Having successfully passed the ‘Stability’ Treaty referendum, the Irish people can now turn to the serious business of the summer – Euro 2012. The low turnout in the referendum says much about the general apathy and confusion of the Irish public at a time of great economic distress, but relief is just around the corner.

Never underestimate the capacity of ‘bread and circuses’ to deflect the national attention away from its current woes. The ancient Romans realised it, and savvy governments ever since have recognised the ‘safety valve’ effect of sport upon a depleted national consciousness. Few can forget the positive effect of Italia ’90 on Ireland’s mood at the time. Harold Wilson even put his success in the 1966 British General Election in part down to England’s victory in that year’s World Cup. Argentina’s military junta milked its 1978 World Cup victory for all it was worth to deflect attention from the cruelties and incompetencies of its domestic record.

Nearer to home, at the height of our Celtic Tiger years, our beloved Bertie, with Ceaucescu-like grandiosity, proposed to visit upon the Irish people a new all-purpose sports stadium at Abbotstown. This was less to hide any perceived iniquities in our governance at the time (although in retrospect, he may have been well-advised to have done so!), but more to celebrate our Celtic Tiger success.

Few can doubt that the level of attention among the general public focused on Euro 2012 will surpass the level of interest in the recent referendum. The competitive simplicities of 22 men attempting to put a ball in the opposition’s net, combined with the sulphur of sustained inter-nation rivalry, should be enough to stoke the fires of interest in Ireland this summer. Given all the nation has gone through for the past few years, and the fact that Ireland hasn’t been involved in a major international football competition for a decade, it would be churlish to deny people such a pleasure. It won’t make our economic difficulties disappear, but it is an example of the vital ‘sweetener’ without which life loses glamour and meaning. An element of this also featured during the visits of the Queen of England and President Obama in 2011, not long after our national bailout was agreed. Expect a similar spirit to emerge during Euro 2012 when our national propensity for the ‘craic’ should come to the fore. Sackcloth and ashes is uncomfortable attire for anyone to wear indefinitely.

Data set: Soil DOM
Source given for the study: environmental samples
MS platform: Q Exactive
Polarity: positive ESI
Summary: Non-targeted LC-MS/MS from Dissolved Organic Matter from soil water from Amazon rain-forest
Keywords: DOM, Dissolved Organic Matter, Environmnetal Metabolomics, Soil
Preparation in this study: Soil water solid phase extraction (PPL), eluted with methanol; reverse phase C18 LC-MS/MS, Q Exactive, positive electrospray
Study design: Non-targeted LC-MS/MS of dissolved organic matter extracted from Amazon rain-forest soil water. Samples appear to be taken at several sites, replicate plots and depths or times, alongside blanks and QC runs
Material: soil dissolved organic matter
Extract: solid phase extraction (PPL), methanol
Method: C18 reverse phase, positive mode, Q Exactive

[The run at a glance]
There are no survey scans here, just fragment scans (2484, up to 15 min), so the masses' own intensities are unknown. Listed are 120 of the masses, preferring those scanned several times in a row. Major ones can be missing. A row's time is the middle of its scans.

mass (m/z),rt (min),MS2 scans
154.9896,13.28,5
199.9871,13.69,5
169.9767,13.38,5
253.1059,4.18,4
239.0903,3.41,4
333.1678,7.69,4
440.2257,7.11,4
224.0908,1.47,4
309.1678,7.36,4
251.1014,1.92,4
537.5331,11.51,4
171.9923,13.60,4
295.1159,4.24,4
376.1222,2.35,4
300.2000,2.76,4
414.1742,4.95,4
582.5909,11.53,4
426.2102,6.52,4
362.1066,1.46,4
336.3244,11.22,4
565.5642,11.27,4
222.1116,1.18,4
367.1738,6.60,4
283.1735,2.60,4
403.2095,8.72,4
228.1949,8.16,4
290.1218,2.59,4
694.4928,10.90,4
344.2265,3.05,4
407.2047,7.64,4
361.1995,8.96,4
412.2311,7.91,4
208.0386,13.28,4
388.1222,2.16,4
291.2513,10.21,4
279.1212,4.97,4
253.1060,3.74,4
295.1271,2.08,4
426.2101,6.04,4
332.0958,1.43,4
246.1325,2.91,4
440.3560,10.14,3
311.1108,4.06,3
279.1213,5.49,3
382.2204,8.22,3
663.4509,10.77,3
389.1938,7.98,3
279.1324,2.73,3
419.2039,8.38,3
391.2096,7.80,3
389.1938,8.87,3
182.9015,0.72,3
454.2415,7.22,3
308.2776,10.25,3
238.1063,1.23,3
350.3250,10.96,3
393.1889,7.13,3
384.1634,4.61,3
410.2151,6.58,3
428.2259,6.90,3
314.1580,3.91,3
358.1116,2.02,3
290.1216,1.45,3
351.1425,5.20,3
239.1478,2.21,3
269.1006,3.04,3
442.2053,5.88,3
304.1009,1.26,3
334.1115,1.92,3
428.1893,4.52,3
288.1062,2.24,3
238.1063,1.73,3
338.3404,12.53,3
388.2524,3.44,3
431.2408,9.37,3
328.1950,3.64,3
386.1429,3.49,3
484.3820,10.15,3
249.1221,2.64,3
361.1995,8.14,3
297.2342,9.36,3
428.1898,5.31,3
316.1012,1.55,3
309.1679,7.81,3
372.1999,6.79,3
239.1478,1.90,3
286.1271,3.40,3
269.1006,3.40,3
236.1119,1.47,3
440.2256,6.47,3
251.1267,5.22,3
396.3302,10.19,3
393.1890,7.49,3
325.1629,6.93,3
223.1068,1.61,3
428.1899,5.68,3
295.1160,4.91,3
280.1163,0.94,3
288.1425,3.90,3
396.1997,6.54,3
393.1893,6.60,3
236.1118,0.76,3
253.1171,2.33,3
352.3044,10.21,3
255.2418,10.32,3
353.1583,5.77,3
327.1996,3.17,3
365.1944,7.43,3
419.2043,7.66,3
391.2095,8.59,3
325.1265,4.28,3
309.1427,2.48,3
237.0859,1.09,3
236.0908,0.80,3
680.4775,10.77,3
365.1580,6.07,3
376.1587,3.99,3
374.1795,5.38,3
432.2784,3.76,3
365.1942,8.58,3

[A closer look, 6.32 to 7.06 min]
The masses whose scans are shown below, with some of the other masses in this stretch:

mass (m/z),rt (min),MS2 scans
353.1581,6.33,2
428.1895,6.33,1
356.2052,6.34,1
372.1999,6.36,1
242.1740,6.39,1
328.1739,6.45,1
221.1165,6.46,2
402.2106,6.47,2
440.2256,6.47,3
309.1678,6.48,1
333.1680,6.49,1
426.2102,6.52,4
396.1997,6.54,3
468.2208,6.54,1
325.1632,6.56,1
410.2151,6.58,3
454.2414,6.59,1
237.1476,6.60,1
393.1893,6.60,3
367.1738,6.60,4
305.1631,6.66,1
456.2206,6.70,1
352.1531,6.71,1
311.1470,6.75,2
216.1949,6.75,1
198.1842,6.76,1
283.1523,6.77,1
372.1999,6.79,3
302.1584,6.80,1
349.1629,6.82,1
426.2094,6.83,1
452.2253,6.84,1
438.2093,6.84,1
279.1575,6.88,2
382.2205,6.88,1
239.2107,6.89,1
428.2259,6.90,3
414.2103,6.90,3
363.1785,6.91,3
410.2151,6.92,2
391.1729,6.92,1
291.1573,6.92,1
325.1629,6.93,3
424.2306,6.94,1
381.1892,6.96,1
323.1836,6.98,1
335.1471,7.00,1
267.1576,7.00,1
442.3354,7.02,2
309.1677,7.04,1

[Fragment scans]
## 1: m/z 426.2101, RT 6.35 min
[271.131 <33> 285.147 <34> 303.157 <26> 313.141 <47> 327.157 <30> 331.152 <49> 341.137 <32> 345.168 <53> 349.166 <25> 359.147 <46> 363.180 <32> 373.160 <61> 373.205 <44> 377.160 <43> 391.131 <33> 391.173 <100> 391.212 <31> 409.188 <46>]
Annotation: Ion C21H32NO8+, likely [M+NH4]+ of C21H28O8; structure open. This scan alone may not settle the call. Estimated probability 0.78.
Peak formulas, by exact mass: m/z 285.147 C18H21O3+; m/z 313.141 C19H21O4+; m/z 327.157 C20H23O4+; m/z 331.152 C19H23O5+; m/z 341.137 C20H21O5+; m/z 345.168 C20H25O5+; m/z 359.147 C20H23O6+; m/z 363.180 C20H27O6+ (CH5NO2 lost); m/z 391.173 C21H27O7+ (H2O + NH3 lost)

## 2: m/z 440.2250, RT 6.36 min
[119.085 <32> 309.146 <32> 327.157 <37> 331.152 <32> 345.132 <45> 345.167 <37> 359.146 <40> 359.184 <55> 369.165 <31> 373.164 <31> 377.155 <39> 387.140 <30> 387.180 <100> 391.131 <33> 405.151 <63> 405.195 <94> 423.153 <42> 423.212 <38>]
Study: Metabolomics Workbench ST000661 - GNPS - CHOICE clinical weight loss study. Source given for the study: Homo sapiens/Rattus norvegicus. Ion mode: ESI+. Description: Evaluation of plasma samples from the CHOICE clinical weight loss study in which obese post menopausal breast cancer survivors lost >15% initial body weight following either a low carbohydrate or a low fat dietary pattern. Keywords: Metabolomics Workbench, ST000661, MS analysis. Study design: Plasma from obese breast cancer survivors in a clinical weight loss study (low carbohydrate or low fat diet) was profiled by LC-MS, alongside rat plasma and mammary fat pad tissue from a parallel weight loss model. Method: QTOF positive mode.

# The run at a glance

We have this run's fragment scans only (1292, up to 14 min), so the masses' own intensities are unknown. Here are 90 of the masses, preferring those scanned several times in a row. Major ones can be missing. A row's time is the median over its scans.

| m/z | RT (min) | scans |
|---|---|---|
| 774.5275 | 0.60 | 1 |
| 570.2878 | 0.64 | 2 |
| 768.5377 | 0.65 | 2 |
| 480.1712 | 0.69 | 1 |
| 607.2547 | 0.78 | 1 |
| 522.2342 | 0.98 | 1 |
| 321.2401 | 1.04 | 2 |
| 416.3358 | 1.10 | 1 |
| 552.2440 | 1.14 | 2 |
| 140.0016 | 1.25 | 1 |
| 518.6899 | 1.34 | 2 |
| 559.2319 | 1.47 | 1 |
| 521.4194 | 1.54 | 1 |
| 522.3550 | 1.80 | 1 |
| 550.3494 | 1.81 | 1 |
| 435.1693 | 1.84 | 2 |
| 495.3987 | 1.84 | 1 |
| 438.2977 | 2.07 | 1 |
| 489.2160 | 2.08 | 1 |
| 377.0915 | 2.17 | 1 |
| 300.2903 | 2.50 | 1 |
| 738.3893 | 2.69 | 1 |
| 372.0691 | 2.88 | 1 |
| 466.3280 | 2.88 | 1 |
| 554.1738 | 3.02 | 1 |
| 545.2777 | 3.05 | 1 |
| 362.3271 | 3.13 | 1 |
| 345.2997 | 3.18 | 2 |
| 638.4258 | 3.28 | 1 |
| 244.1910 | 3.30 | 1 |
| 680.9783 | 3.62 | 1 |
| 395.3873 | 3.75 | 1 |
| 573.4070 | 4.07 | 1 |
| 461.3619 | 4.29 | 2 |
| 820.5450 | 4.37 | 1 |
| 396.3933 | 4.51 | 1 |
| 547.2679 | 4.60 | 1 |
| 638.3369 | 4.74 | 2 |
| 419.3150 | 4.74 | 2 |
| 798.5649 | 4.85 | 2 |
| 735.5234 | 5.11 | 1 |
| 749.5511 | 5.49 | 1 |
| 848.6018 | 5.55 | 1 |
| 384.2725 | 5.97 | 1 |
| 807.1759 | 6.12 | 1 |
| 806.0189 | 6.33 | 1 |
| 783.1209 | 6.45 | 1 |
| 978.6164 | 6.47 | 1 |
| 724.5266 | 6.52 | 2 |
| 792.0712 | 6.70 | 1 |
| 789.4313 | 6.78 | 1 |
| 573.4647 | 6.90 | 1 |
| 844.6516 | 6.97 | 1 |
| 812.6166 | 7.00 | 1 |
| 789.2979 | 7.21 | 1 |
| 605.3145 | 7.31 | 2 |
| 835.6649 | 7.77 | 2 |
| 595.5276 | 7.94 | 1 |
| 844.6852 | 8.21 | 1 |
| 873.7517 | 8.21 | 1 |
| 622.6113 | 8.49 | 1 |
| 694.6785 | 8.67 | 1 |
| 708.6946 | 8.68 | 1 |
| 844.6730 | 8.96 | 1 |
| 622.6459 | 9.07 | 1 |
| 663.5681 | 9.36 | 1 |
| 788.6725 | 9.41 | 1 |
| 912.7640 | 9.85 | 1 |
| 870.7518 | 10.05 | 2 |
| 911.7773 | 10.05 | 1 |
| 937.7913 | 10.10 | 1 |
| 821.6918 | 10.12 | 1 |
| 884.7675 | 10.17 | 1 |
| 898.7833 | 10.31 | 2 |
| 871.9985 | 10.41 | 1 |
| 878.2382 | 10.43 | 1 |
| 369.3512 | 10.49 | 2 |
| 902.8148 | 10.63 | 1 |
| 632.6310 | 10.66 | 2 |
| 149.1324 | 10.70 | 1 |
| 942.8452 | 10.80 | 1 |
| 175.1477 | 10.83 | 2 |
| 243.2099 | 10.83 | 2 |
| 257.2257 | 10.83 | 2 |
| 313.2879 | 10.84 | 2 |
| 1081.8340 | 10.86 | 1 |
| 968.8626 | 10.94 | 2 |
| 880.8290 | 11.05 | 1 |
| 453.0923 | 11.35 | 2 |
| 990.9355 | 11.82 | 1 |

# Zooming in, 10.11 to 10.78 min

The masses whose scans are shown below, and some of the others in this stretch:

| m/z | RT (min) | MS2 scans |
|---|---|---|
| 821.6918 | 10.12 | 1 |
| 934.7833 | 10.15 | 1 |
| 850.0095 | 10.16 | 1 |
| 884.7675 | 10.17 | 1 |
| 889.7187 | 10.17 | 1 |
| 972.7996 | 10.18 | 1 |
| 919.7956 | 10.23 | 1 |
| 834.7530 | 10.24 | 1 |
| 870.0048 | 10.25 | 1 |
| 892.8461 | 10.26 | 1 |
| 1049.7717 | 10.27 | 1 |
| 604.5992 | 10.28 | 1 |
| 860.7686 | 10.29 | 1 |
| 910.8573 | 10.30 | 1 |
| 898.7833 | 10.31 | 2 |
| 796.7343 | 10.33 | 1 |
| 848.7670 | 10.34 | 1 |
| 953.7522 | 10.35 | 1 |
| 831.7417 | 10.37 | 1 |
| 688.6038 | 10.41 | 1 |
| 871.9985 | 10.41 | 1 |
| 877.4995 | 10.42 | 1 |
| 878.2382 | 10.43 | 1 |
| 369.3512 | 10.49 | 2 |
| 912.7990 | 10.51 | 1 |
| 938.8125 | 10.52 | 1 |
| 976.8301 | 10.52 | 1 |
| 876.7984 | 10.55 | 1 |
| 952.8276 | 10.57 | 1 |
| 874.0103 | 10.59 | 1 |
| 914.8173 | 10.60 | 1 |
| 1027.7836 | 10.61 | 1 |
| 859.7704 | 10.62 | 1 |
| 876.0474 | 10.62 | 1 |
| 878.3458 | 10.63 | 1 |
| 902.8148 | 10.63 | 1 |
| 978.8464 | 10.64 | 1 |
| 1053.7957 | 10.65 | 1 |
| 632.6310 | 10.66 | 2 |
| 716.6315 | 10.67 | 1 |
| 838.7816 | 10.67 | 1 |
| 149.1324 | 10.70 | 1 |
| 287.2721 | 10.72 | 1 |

Paradoxically, sport has a way of both diluting and heightening the differences between nations. The Prussian military strategist, Carl von Clausewitz, said war is politics by other means. In the current era, this could be translated into ‘sport is war by other means’. Containing fierce international rivalries through the constructive alternative of sport is obviously a healthier option. Get rid of those aggressive energies on the football pitch or in the stands and you assuage any desire to send tanks into the territories of your nearest neighbours, it is hoped. Yet, those international rivalries remain and are certain to persist. Are the negative memories of English football fans of World War II and the Falklands/Malvinas invasion muted or intensified by England being defeated by Germany and Argentina in international football competitions? It would be hard to argue against their intensification, whatever one’s belief in the ‘brotherly love’ aspects of international sport. Sport, as we have seen, has its healthy aspects, but equally its unhealthy ones.

Some unhealthy aspects of sport likely to be on display in Poland and the Ukraine this summer are racism and xenophobia. Recent investigative reports have highlighted strong evidence of these strains on the football stands in both societies. Former England defender Sol Campbell has even advised against people of Afro-Carribbean descent travelling to the tournament out of fear for their safety, while the British Foreign office advises that “travellers of Asian or Afro-Caribbean descent and individuals belonging to religious minorities should take extra care." Linked with this is the persistence of anti-semitism in both countries. If trying to contain intense German/Dutch and English/German rivalries was not enough for UEFA to cope with, they now have the added feature of racism in the host nations to contend with.

Maybe, the Euro 2012 championships are simply a microcosm of the tensions and rivalries at a geopolitical level. Yet, few will doubt that the championships will provide a much-needed opportunity for the Irish (and others) to have a few weeks of fun and entertainment at a time of economic gloom and uncertainty. “Jaw-jaw is better than war-war,” according to Winston Churchill. At a time of hostility towards Europe, and Germany in particular, letting off steam on the football terraces, or with a few cans in front of a large screen, is perhaps a small price to pay to maintain peace and stability across Europe as a whole. {jathumbnailoff}

Image top: DrabikPany.